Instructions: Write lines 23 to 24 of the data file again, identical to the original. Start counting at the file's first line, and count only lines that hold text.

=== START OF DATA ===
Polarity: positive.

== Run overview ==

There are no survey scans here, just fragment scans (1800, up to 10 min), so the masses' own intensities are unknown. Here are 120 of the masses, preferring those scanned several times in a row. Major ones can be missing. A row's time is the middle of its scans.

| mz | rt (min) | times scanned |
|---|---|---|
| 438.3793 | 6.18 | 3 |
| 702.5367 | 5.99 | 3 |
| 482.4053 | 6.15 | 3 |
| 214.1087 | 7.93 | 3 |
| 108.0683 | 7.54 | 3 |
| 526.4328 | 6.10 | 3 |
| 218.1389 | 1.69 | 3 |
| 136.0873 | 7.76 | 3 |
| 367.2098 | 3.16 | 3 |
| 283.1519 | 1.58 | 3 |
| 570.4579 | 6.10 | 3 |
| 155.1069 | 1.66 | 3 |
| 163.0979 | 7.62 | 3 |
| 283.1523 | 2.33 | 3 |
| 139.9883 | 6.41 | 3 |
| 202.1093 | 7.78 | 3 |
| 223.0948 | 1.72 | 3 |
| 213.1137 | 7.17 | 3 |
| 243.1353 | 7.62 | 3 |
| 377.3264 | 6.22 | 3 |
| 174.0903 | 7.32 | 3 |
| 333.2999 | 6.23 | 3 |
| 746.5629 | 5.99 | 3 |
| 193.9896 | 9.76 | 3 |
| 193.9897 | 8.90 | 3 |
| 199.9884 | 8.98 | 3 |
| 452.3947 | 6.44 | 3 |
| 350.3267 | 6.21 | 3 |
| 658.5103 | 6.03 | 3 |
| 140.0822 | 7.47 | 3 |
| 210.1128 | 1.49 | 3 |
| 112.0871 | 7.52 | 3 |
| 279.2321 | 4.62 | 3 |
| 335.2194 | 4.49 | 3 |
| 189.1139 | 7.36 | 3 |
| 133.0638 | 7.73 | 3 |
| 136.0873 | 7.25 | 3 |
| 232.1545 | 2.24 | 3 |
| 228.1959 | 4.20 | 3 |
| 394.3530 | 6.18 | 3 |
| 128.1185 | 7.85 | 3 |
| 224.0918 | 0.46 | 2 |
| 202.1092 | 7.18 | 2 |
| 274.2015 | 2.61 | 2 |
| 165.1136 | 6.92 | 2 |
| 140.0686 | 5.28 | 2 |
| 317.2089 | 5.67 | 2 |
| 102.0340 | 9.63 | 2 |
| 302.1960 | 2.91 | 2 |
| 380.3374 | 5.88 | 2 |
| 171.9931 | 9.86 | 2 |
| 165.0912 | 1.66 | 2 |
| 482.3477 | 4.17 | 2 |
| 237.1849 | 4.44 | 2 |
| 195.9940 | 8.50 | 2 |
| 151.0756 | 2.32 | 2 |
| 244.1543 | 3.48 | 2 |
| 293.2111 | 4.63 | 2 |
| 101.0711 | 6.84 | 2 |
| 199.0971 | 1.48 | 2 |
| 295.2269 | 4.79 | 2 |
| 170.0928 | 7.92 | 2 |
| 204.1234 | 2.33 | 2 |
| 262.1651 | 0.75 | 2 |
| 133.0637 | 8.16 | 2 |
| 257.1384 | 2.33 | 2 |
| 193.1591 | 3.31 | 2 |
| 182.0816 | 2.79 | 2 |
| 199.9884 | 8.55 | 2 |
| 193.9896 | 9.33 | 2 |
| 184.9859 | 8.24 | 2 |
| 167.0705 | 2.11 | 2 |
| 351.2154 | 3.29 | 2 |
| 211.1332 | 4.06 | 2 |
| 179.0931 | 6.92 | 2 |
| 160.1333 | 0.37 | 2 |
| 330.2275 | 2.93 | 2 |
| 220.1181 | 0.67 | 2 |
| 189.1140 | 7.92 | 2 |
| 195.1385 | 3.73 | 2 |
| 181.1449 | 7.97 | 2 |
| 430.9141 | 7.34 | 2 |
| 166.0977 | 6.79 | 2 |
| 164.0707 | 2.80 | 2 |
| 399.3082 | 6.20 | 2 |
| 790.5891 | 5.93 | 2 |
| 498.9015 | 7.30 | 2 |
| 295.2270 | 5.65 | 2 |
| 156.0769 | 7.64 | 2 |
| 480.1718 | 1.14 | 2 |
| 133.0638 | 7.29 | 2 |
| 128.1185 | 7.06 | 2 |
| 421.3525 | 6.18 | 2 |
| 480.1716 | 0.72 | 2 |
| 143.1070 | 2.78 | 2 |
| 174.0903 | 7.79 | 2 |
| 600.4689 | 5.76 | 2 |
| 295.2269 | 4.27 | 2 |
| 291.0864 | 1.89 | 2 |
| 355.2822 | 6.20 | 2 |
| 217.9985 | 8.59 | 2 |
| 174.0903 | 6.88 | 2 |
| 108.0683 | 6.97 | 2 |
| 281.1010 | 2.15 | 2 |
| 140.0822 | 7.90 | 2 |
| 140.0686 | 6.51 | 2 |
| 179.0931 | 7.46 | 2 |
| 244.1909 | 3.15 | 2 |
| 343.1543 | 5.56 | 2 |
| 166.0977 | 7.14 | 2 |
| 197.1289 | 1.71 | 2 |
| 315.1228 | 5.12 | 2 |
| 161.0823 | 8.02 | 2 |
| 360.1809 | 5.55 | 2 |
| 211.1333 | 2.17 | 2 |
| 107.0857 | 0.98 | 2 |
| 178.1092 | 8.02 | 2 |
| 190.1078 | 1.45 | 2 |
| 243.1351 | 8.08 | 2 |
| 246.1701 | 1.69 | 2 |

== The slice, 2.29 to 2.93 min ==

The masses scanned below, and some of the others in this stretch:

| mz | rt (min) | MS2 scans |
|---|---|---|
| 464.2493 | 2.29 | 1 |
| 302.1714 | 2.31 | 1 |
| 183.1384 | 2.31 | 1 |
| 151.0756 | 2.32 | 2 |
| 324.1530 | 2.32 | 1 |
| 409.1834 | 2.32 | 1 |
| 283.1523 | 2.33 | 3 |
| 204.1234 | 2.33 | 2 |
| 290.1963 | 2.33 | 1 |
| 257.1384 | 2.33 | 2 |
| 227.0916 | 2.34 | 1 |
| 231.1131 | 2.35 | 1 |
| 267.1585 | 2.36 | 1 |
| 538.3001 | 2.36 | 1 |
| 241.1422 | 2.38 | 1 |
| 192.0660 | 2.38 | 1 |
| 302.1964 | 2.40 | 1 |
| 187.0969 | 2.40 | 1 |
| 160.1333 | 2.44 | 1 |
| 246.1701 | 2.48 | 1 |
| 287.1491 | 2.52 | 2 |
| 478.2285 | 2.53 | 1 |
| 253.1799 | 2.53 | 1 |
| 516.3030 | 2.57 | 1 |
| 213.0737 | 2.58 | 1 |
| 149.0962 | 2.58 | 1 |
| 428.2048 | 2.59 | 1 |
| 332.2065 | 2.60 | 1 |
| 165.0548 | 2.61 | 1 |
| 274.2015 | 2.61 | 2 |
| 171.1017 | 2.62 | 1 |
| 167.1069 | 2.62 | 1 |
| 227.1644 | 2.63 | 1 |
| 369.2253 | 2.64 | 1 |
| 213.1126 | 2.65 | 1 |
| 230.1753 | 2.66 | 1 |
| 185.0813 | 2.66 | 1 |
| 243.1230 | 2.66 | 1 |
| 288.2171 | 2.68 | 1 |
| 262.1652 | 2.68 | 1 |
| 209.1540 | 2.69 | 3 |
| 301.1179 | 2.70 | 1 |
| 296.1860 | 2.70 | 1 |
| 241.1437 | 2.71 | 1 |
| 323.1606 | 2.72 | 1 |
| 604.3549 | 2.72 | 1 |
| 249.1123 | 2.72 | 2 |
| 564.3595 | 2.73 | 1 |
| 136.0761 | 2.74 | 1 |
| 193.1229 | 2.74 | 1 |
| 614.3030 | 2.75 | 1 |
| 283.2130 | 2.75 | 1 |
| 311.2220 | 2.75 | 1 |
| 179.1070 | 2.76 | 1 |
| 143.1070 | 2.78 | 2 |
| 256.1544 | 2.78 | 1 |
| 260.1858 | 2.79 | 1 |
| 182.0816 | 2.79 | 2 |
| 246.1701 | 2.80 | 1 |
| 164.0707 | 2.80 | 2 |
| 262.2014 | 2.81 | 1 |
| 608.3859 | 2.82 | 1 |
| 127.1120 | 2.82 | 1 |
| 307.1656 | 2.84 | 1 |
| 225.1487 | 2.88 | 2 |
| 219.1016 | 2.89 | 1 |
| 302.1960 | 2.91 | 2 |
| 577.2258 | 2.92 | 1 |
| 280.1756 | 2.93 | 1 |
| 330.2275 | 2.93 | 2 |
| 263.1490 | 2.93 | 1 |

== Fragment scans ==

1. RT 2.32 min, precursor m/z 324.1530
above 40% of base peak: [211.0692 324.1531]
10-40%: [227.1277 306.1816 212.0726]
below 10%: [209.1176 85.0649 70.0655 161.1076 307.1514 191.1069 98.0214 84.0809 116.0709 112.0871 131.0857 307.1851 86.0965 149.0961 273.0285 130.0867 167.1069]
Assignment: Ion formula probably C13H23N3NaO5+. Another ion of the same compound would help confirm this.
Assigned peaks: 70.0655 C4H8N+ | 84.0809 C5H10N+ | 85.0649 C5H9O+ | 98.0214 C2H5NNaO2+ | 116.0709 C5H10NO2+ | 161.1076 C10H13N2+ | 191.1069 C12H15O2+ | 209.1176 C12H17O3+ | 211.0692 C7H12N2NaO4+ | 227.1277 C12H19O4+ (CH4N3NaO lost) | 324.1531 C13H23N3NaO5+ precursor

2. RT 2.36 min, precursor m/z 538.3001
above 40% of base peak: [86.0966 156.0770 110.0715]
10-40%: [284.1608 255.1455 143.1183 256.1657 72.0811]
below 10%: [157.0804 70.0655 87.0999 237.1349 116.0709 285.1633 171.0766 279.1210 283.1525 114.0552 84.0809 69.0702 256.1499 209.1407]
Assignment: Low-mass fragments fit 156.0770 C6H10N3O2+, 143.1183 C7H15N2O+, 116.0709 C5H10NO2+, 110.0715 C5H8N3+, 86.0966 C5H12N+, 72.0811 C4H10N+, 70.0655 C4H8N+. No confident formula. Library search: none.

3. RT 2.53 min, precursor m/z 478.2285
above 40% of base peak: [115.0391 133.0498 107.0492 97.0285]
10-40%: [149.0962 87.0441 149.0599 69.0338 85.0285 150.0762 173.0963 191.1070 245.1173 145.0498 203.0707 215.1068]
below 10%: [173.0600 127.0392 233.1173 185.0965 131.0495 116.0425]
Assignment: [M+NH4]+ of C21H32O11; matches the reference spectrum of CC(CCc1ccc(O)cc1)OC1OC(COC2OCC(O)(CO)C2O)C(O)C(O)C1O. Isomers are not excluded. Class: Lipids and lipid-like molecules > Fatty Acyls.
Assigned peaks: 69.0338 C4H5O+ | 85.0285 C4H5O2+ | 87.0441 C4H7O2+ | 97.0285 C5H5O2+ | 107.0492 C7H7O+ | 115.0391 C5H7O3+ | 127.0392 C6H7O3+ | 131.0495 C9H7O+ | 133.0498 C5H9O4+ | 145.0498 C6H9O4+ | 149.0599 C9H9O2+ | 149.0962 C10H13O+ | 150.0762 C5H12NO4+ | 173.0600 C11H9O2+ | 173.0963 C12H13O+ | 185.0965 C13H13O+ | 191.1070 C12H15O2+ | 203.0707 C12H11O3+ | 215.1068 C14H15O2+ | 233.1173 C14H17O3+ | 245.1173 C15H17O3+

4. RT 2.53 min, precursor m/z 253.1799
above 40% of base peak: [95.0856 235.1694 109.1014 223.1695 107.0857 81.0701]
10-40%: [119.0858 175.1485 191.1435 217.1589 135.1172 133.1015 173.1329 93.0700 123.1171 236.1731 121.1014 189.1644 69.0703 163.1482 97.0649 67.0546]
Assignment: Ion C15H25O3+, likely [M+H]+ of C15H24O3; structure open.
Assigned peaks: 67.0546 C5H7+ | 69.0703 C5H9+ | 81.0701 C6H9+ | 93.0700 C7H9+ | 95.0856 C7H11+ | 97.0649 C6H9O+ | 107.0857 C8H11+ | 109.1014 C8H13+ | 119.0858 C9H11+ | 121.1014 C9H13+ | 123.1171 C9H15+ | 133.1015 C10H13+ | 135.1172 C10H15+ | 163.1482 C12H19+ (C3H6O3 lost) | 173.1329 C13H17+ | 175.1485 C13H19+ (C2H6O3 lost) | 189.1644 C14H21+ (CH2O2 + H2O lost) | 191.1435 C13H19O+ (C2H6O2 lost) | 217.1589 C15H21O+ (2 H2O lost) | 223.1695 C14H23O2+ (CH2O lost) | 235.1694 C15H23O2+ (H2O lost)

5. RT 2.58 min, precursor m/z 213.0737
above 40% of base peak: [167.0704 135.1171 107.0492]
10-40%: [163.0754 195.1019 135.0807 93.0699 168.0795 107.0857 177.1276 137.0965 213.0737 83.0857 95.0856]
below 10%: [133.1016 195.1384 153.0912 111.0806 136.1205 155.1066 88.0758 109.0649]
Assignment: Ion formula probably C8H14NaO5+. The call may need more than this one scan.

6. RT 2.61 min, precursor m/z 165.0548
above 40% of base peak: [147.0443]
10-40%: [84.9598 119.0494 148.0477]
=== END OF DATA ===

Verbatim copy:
| 213.1137 | 7.17 | 3 |
| 243.1353 | 7.62 | 3 |